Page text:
Memorandum

Vivus 1Q16 – Qsymia revenues see first YOY decline and largest sequential decline at $12.4 million; Vivus to upgrade Qsymia Patient Savings offer and laying out protocol of retrospective CV study in place of ACQLAIM CVOT - May 3, 2016

Executive Highlights

  • This afternoon, Vivus provided its 1Q16 update in a call led by CEO Mr. Seth Fischer, in which we learned that Qsymia (phentermine/topiramate extended-release) sales declined 1.5% year-over-year (YOY) and 11% sequentially to $12.4 million, marking the product’s first YOY decline and largest sequential decline since its launch.
  • Management shared that Vivus will be upgrading its Qsymia Patient Savings offer to help drive brand trial and patient retention; in addition, the company is working on the protocol of a retrospective CV study to propose to the FDA as an alternative to its required CVOT, ACQLAIM.

This afternoon, Vivus provided its 1Q16 update in a call led by CEO Mr. Seth Fischer. Qsymia (phentermine/topiramate extended-release) sales decreased 1.5% year-over-year (YOY) and 11% sequentially to $12.4 million, marking the product’s first YOY decline and largest sequential decline since its launch. This was quite a surprising result. The company’s cash and cash equivalents totaled $228 million. Regarding prescriptions, the total volume reached 116,000 in 1Q16, representing a 15% YOY and 12% sequential decline. As in previous quarters, management continued to note that the obesity market faces many challenges including lack of reimbursement, lack of consumer demand, and physician reluctance to prescribe obesity therapy, and highlighted that the market as a whole failed to return to growth following the holiday season, which was a surprise to them. According to Vivus, the branded obesity drug market declined 4% sequentially in 1Q16, suggesting that this lack of a bounce-back was not company-specific. However, Novo Nordisk’s Saxenda (liraglutide 3.0 mg) achieved sales of $36 million in 1Q16. This is the first quarter in which they have broken out sales for Saxenda. Presumably, some of the decreased revenue for Qsymia may be due to increased sales of Saxenda. It’s pretty notable that although Saxenda is more expensive than Qsymia, Saxenda sales were three times higher than Qsymia, which has been available much longer.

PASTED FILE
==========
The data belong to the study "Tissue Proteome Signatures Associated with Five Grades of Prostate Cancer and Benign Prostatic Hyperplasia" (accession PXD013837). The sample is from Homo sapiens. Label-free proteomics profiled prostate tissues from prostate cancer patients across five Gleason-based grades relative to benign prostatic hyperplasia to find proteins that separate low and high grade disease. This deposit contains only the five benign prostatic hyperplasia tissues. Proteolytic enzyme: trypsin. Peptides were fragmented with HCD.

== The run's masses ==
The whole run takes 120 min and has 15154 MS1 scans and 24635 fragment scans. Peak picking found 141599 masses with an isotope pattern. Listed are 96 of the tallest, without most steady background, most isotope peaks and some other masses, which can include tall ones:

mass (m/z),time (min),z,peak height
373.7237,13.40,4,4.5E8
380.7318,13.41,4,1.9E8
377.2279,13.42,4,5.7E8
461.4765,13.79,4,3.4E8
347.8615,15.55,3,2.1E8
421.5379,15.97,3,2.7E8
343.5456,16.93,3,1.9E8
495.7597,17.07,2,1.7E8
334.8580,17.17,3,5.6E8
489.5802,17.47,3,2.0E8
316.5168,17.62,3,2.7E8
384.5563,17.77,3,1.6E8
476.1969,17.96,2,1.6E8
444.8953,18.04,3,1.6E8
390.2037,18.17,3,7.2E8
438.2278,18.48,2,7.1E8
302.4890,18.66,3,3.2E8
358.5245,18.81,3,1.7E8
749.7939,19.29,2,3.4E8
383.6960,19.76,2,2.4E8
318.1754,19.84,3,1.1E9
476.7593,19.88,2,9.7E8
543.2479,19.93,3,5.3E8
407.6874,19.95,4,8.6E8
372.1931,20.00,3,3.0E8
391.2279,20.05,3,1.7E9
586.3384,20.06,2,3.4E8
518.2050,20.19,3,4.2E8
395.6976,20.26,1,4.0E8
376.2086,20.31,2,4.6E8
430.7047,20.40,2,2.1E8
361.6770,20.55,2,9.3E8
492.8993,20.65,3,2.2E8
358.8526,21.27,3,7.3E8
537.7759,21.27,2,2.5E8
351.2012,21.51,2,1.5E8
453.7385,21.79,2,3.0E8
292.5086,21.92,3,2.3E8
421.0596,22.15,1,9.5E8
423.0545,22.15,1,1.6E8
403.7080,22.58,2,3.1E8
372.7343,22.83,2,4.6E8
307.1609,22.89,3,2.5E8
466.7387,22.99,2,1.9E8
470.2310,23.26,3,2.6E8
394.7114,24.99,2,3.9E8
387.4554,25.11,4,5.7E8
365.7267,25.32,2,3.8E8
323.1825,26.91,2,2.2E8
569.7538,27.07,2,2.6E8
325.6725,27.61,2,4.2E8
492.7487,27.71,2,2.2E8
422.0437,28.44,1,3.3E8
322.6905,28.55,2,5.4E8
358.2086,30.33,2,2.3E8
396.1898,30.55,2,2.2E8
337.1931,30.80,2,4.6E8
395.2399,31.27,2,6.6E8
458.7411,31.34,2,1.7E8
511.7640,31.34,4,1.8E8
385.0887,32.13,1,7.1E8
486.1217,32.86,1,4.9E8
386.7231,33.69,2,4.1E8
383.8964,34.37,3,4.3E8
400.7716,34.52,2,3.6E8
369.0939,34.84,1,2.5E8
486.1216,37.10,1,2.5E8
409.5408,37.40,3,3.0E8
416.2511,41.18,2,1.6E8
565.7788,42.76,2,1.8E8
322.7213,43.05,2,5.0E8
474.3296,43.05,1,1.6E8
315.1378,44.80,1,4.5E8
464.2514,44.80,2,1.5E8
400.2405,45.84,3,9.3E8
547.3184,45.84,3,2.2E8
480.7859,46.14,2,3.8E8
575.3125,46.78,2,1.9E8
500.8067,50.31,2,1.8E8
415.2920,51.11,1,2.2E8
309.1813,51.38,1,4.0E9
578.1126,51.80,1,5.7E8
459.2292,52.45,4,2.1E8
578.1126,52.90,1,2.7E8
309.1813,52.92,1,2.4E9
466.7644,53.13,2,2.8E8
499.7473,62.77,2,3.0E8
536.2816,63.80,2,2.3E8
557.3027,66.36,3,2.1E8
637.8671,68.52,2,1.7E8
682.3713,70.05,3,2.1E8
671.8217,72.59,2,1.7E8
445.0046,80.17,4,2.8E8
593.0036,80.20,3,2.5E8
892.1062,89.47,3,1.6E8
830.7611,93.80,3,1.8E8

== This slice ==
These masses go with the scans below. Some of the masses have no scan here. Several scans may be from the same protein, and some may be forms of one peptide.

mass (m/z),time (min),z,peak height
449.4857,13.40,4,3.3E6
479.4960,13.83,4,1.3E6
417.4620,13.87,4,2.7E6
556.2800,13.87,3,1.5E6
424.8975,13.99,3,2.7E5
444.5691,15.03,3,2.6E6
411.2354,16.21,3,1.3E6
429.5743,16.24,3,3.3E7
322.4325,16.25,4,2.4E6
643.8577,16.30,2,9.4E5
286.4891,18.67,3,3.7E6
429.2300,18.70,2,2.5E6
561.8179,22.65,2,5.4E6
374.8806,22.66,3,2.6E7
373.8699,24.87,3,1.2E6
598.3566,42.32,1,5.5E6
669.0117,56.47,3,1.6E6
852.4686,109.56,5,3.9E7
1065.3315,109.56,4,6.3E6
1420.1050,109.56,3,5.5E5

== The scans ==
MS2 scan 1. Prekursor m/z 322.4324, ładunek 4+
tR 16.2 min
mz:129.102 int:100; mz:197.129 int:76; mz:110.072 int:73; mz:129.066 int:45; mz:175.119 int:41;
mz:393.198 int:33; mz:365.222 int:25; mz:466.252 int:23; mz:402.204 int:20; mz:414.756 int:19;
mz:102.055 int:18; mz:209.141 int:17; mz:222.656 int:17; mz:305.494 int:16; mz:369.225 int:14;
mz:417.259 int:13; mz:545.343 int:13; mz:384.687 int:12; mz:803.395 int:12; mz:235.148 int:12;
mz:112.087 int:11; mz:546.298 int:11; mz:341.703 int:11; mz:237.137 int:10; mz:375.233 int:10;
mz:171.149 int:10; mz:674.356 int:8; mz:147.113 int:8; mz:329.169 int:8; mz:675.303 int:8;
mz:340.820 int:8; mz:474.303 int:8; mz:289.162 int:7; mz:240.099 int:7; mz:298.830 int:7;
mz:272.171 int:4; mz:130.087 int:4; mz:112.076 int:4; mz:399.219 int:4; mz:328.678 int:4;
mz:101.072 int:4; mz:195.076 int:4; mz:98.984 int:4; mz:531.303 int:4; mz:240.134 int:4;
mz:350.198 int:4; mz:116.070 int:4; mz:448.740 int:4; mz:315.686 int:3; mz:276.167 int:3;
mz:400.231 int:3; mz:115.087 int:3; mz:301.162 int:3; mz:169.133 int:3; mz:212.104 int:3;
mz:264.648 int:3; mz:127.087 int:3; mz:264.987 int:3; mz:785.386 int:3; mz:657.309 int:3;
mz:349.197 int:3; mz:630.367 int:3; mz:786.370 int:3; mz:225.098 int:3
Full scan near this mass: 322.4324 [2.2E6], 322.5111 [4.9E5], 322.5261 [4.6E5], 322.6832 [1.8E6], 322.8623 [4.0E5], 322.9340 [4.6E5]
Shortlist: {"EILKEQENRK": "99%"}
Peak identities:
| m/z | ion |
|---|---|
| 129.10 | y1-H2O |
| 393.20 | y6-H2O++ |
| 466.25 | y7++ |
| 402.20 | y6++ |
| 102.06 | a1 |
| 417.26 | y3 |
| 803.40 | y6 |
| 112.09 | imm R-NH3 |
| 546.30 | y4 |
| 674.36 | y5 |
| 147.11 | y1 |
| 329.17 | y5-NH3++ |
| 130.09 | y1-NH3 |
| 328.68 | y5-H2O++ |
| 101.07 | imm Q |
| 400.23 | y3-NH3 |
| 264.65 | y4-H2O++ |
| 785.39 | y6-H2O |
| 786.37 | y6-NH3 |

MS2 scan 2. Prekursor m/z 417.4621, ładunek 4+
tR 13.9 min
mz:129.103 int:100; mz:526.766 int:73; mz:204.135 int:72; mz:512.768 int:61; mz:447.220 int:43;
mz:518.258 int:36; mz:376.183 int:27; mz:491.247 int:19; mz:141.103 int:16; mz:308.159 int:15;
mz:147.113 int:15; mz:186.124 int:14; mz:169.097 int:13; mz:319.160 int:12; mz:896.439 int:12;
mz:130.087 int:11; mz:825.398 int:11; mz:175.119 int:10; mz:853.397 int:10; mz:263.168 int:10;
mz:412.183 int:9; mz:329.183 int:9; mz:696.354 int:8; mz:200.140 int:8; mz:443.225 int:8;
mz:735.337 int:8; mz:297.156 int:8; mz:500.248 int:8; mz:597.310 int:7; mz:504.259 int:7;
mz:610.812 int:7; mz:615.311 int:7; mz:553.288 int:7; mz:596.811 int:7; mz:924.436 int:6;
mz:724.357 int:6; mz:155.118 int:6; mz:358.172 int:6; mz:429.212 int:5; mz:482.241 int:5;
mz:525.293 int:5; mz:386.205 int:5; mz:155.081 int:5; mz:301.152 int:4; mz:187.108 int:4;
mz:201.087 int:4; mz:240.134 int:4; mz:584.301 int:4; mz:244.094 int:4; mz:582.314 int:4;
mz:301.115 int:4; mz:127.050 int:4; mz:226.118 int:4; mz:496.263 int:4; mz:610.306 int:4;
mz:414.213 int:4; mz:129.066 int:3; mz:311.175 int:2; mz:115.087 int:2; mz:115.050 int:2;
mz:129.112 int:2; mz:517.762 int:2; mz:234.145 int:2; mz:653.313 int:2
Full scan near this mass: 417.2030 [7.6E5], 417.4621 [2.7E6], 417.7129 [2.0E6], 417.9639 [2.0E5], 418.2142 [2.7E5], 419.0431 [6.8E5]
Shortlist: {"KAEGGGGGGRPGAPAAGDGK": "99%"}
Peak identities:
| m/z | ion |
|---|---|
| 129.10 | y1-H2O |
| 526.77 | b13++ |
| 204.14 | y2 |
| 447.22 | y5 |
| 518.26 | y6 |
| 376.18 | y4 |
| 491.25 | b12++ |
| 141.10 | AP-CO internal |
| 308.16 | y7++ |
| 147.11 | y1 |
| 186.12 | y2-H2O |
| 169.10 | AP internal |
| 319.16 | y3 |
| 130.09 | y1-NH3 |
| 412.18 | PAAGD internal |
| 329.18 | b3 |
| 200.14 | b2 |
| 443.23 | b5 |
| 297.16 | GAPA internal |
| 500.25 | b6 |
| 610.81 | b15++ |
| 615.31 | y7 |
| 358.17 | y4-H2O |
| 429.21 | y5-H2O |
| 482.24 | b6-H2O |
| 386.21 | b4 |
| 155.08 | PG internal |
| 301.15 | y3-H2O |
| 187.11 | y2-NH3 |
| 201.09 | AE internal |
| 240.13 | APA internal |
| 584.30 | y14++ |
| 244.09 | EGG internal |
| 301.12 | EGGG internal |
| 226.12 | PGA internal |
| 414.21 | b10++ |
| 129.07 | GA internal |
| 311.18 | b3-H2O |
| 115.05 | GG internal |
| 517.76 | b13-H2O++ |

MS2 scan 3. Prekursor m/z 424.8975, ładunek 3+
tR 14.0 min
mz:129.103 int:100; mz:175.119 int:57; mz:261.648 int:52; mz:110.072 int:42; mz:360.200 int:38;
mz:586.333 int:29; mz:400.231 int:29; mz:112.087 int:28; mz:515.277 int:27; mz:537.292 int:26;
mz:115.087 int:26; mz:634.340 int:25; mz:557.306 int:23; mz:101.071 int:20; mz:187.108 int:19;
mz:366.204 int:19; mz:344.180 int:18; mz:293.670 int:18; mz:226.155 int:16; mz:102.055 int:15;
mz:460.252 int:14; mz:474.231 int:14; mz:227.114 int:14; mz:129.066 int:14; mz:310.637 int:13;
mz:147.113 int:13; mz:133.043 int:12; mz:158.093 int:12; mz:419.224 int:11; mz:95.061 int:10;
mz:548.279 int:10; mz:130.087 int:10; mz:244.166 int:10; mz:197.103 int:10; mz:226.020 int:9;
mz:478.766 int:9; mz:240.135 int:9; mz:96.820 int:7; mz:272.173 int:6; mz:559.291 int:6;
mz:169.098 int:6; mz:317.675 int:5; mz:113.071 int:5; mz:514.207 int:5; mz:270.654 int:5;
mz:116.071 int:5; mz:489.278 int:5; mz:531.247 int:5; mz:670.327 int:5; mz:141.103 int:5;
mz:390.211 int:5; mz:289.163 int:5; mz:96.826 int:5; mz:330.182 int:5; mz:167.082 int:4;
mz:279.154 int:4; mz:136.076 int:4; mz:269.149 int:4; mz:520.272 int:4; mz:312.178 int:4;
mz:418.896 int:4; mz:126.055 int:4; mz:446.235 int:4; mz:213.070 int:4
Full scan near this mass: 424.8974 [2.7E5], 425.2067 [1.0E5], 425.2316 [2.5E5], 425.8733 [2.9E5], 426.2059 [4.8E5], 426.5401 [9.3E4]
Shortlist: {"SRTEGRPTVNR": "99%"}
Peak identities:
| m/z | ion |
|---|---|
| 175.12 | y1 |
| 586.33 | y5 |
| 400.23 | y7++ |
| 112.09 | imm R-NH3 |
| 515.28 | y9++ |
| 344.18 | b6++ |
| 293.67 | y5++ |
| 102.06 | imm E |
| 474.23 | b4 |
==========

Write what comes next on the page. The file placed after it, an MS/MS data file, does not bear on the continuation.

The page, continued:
Moving forward, the company shared that it will be upgrading its Qsymia Patient Savings offer to help drive brand trial and patient retention. This new benefit will launch on June 3 and will continue to offer the two-week free trial and also an alternative option of $95 savings for a first 30-day prescription, with a subsequent monthly saving of $65 for an extended 36 months. With the high costs of obesity drugs, we are hopeful that this degree of savings will encourage more patients to try and subsequently stay on the drug – a clear need, as Qsymia must be taken in a long-term manner in order to maintain weight loss.

Management aimed to emphasize the company’s bright spots, pointing to the recent launch of its Smart Changes Program (combining a 14-day free-trial of Qsymia with free, three-moths subscription to the Mayo Clinic Diet) and the impact of the digital campaign (number of visits to www.Qsymia.com has been increasing over the past year). Regarding the progress on the CVOT ACQLAIM, management noted that it is laying out the protocol for a retrospective CV study of Qsymia, phentermine, and topiramate, which Vivus will then confirm with the FDA. During Q&A, the company shared that there are no specific plans to meet with the FDA but that Vivus is in “regular correspondence” with the Agency. We assume a retrospective CVOT is being considering due to cost considerations but we would be surprised if the FDA agreed to this approach.

Overall, we feel that Vivus’ update does not bode well for the branded obesity drug market for 2016 – at least for small companies - with an atypical sequential decline from 4Q15’s poor performance. That said, we were impressed by Novo Nordisk’s revenue for Saxenda in 1Q16. The other three branded obesity products Qsymia, Arena/Eisai’s Belviq (lorcaserin), and Orexigen/ Contrave (naltrexone/bupropion extended-release) together totaled $35 million in 4Q15, suggesting that Novo Nordisk will give the obesity drug class a glimmer of hope in moving the market forward. We will be able to provide a clearer picture of the market after Orexigen and Arena report on May 4 and May 9, respectively. Overall, the “real world” experience for Qysmia is much different from what was seen in clinical trials – we’d like to look at this in more depth and get some KOL opinions.

 

-- by Melissa An, Sarah Odeh, and Kelly Close